Who do you feel is best treated by marabous?

The room was silent for about ten seconds, which seemed like a long time. Most of the group, which consisted of men in white Jalabias (long shirts over a fair of pants), and one woman wearing a bright orange stole, were studiously avoiding eye contact; there was no “predetermined leader” here. I was going to paraphrase when one fellow in the corner promptly said that for every person that comes to him for treatment, he sends them to MSF’s Health Center for a first-pass assessment. And only if MSF’s shot at things is found ineffective, the marabou will then offer treatment. I double-checked to make sure that I’d heard correctly, and then polled the room to see if this was standard practice or a one-off thing. No dissent… nodding heads and few more statements indicated that this was the norm. Wow. It’s possible that we had a biased sample of marabous, and the ones who were less enthralled with our services did not stop by for tea, but again the group said that this was not the case; they liked the fact that we were there, and trusted our services. Marabous come to MSF all the time, they said, we’re “good for some things.”

What ailments are the most common for which people seek their services?

“For invisible things” was the answer. The list includes joint pain, back pain, change in eyesight, bone pain, infertility, head-ache, insomnia, stomach troubles, malaise, and fast heart-rate (what I assume meant palpitations). This is basically a list of non-specific and chronic symptoms for which there is often no good diagnosis nor treatment in the allopathic Western medical system (e.g., a Canadian hospital). One fellow added that for “nightmares” he’ll just jump straight in and forego the “referral” to MSF.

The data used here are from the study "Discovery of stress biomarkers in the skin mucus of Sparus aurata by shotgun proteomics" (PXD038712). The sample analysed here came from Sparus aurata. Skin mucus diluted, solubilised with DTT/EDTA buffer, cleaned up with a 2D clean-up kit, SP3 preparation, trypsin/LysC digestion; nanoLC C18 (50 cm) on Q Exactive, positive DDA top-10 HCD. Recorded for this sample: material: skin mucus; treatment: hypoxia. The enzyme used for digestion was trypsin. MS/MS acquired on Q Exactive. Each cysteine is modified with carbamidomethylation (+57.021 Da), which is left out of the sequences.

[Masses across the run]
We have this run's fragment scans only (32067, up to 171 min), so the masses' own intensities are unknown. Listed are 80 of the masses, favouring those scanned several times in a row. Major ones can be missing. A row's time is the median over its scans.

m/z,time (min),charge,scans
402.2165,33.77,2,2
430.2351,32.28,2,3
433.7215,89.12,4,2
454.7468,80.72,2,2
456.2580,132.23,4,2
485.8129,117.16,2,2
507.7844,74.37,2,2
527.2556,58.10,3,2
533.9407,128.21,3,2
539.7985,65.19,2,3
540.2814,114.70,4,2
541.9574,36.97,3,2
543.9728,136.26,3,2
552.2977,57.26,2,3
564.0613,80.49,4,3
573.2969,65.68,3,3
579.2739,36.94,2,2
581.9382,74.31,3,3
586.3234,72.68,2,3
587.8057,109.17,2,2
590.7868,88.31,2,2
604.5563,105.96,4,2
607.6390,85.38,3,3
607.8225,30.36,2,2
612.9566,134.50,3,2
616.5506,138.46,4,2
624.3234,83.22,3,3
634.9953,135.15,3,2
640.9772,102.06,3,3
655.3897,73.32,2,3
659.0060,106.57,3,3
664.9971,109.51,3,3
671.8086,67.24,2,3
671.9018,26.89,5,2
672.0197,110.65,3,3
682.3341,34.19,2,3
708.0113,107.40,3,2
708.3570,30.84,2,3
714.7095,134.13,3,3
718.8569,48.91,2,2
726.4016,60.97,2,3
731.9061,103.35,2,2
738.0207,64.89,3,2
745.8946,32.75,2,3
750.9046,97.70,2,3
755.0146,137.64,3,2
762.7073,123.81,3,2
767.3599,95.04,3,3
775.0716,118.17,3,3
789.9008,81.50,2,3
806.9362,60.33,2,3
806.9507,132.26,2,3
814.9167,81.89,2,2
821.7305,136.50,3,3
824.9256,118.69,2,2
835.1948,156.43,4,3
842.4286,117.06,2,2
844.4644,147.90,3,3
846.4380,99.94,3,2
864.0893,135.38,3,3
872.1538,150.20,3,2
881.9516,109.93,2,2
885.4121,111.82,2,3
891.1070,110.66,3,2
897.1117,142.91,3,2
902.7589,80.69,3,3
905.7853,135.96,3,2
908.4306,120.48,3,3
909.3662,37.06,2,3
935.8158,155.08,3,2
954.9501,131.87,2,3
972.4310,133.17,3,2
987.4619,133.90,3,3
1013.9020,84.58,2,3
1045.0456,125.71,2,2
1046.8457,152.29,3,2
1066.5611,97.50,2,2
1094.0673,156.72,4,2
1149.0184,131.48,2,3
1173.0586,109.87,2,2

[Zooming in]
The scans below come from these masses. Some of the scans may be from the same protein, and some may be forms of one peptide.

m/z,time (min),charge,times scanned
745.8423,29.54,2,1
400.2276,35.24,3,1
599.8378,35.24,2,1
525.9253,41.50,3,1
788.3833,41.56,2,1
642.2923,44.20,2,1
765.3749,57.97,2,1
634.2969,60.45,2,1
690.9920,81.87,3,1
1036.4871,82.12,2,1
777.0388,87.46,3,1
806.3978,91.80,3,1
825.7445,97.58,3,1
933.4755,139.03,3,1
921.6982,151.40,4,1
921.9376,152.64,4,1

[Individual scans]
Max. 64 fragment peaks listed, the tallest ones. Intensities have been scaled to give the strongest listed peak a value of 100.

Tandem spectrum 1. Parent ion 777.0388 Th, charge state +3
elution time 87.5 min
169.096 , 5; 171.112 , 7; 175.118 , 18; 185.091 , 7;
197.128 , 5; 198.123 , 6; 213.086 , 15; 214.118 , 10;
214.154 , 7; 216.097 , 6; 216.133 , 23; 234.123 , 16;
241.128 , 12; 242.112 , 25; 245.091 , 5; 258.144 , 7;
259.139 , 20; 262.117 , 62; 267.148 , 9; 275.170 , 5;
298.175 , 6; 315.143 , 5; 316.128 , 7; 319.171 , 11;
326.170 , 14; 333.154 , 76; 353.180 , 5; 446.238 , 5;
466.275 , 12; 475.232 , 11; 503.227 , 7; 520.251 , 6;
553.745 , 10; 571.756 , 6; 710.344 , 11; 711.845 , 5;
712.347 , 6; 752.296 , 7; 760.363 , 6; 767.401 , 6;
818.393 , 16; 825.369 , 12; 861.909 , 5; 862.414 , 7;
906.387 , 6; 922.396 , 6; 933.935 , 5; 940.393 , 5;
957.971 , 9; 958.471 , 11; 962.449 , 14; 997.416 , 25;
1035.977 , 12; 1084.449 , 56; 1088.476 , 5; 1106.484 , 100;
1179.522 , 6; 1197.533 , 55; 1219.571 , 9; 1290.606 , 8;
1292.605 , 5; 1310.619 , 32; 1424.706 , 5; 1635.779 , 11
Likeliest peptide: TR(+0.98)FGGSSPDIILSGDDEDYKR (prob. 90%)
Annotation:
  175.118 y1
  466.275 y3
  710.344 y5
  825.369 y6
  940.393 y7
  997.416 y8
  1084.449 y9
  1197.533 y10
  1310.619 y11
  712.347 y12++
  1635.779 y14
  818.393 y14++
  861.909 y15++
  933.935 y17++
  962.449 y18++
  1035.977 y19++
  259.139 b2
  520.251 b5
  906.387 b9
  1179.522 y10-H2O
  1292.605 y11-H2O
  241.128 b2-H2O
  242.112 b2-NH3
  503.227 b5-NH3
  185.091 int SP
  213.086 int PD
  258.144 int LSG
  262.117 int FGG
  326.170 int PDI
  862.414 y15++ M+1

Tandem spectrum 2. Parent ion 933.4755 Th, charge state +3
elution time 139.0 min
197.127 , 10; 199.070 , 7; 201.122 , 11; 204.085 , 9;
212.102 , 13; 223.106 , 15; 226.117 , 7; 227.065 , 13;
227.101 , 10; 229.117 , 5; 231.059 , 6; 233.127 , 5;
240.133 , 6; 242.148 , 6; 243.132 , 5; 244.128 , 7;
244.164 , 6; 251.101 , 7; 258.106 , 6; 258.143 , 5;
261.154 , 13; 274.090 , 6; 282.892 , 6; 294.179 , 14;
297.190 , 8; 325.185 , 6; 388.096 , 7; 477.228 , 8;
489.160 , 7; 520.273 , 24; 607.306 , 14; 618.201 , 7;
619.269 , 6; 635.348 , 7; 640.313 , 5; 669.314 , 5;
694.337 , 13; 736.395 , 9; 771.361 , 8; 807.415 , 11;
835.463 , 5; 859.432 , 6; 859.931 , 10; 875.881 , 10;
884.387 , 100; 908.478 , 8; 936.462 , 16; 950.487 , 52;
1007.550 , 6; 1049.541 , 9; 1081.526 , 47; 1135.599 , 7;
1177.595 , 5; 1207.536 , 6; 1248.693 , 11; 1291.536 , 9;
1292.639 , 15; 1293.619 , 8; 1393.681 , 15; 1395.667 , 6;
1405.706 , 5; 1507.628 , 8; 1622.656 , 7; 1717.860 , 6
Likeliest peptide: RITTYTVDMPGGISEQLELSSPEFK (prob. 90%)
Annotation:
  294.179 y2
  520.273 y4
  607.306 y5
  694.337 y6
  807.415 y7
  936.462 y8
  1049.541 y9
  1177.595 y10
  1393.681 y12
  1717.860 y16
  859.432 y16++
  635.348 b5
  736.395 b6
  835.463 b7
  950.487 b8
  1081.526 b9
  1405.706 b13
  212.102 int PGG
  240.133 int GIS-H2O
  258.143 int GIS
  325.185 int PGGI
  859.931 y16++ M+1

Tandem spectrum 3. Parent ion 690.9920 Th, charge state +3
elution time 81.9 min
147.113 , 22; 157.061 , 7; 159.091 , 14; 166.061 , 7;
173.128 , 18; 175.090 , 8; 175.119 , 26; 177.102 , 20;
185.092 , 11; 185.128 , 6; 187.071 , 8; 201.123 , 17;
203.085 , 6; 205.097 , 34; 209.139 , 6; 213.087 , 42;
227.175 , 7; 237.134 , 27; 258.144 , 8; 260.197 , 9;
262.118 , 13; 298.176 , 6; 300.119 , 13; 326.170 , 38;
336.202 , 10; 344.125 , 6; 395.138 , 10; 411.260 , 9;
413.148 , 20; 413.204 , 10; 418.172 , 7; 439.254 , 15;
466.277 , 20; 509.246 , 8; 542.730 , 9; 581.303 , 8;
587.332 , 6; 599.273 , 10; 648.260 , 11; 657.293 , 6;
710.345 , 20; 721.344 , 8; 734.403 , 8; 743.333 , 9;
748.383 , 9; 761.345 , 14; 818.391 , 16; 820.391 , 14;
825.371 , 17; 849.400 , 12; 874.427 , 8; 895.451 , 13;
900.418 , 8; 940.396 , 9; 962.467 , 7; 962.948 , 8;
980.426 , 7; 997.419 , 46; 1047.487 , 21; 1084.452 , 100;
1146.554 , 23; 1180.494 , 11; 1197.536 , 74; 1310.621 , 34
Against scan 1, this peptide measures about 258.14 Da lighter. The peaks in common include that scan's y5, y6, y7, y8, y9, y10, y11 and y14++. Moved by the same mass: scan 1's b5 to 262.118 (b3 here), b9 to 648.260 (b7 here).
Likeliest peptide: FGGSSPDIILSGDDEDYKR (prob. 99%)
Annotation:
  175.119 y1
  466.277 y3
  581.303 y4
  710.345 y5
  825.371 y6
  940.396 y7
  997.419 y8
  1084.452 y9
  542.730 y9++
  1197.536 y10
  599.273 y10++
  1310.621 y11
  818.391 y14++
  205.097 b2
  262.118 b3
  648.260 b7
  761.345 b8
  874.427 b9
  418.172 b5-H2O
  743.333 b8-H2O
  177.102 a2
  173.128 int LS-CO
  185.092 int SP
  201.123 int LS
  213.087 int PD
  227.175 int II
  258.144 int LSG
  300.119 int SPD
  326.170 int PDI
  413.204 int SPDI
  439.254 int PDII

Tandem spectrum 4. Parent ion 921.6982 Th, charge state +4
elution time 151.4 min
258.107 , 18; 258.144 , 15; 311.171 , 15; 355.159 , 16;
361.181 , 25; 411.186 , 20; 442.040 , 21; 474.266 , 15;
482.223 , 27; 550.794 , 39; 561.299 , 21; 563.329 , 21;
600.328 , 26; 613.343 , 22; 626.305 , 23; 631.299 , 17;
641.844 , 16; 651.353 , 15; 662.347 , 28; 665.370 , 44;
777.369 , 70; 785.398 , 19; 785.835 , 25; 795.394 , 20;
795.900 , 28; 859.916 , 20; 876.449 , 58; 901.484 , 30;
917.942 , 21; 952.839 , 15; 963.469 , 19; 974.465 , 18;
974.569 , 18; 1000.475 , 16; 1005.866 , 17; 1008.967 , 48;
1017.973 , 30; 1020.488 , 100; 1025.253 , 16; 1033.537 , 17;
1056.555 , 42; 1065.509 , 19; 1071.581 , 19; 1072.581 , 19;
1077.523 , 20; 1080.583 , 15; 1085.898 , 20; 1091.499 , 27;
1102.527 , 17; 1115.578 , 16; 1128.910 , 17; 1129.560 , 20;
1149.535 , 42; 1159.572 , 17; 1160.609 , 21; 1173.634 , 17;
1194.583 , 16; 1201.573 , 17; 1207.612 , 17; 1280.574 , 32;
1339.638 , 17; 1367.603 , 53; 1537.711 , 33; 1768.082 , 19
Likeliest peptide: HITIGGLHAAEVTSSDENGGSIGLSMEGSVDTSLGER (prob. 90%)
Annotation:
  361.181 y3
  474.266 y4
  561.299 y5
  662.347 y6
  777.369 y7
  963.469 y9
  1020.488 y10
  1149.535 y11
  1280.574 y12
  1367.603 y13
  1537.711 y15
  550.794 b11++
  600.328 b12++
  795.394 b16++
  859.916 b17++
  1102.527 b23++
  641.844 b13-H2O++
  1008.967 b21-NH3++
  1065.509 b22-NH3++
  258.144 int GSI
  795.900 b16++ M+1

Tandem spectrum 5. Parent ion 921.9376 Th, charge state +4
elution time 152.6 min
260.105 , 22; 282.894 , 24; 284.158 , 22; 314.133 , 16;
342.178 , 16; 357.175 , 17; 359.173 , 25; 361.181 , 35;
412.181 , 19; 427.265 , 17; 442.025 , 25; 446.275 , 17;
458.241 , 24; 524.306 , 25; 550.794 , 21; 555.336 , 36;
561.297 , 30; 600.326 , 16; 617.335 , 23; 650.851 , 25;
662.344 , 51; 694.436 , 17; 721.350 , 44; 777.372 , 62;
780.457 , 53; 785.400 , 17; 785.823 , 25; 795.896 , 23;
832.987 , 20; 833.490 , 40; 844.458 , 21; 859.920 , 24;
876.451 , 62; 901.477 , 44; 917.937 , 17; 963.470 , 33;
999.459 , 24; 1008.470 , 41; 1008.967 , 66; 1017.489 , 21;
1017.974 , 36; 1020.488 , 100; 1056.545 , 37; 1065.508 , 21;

So what does a marabou offer?

The first and by far most commonly used treatment is translated as “black water” or “sacred water.” A small object shaped like a star is placed in the Koran at a random page, and when the verse that it touches is read, it hints at both the diagnosis and treatment. On a wooden board, this verse is written alone or with a few others. The ink used to write the words is scraped off and put into some water, and mixed with a specially made concoction of herbal, animal or mineral elements, and is then drunk by the patient. The most common examples given were roots and ground-up insects, but the phrase “it’s complicated” came up a few times. The marabous wait two days and then adjust the concoction depending on the result of the first trial. One marabou suggested that if two trials do not work, or if the symptoms change, then the person is sent back to MSF, but others had a few other possibilities for treatment: A beaded necklace could be used to direct the prayers of many Imams, if need be; or concoctions could also be applied to various body parts, although I could not really understand which ailments routinely called for this approach. There is also another ritual whereby the tip of a ram’s horn is inserted under the skin of the chest of a man who has heart troubles, and some “bad blood” is removed. A specific ointment may be placed on the skin, and the quality of the scar indicates the success of the treatment and an indication of the quality of the remaining malady. These were some of the examples given, but there was not enough time to explore much more into their local significance, unfortunately.

What happens if the service is ineffective?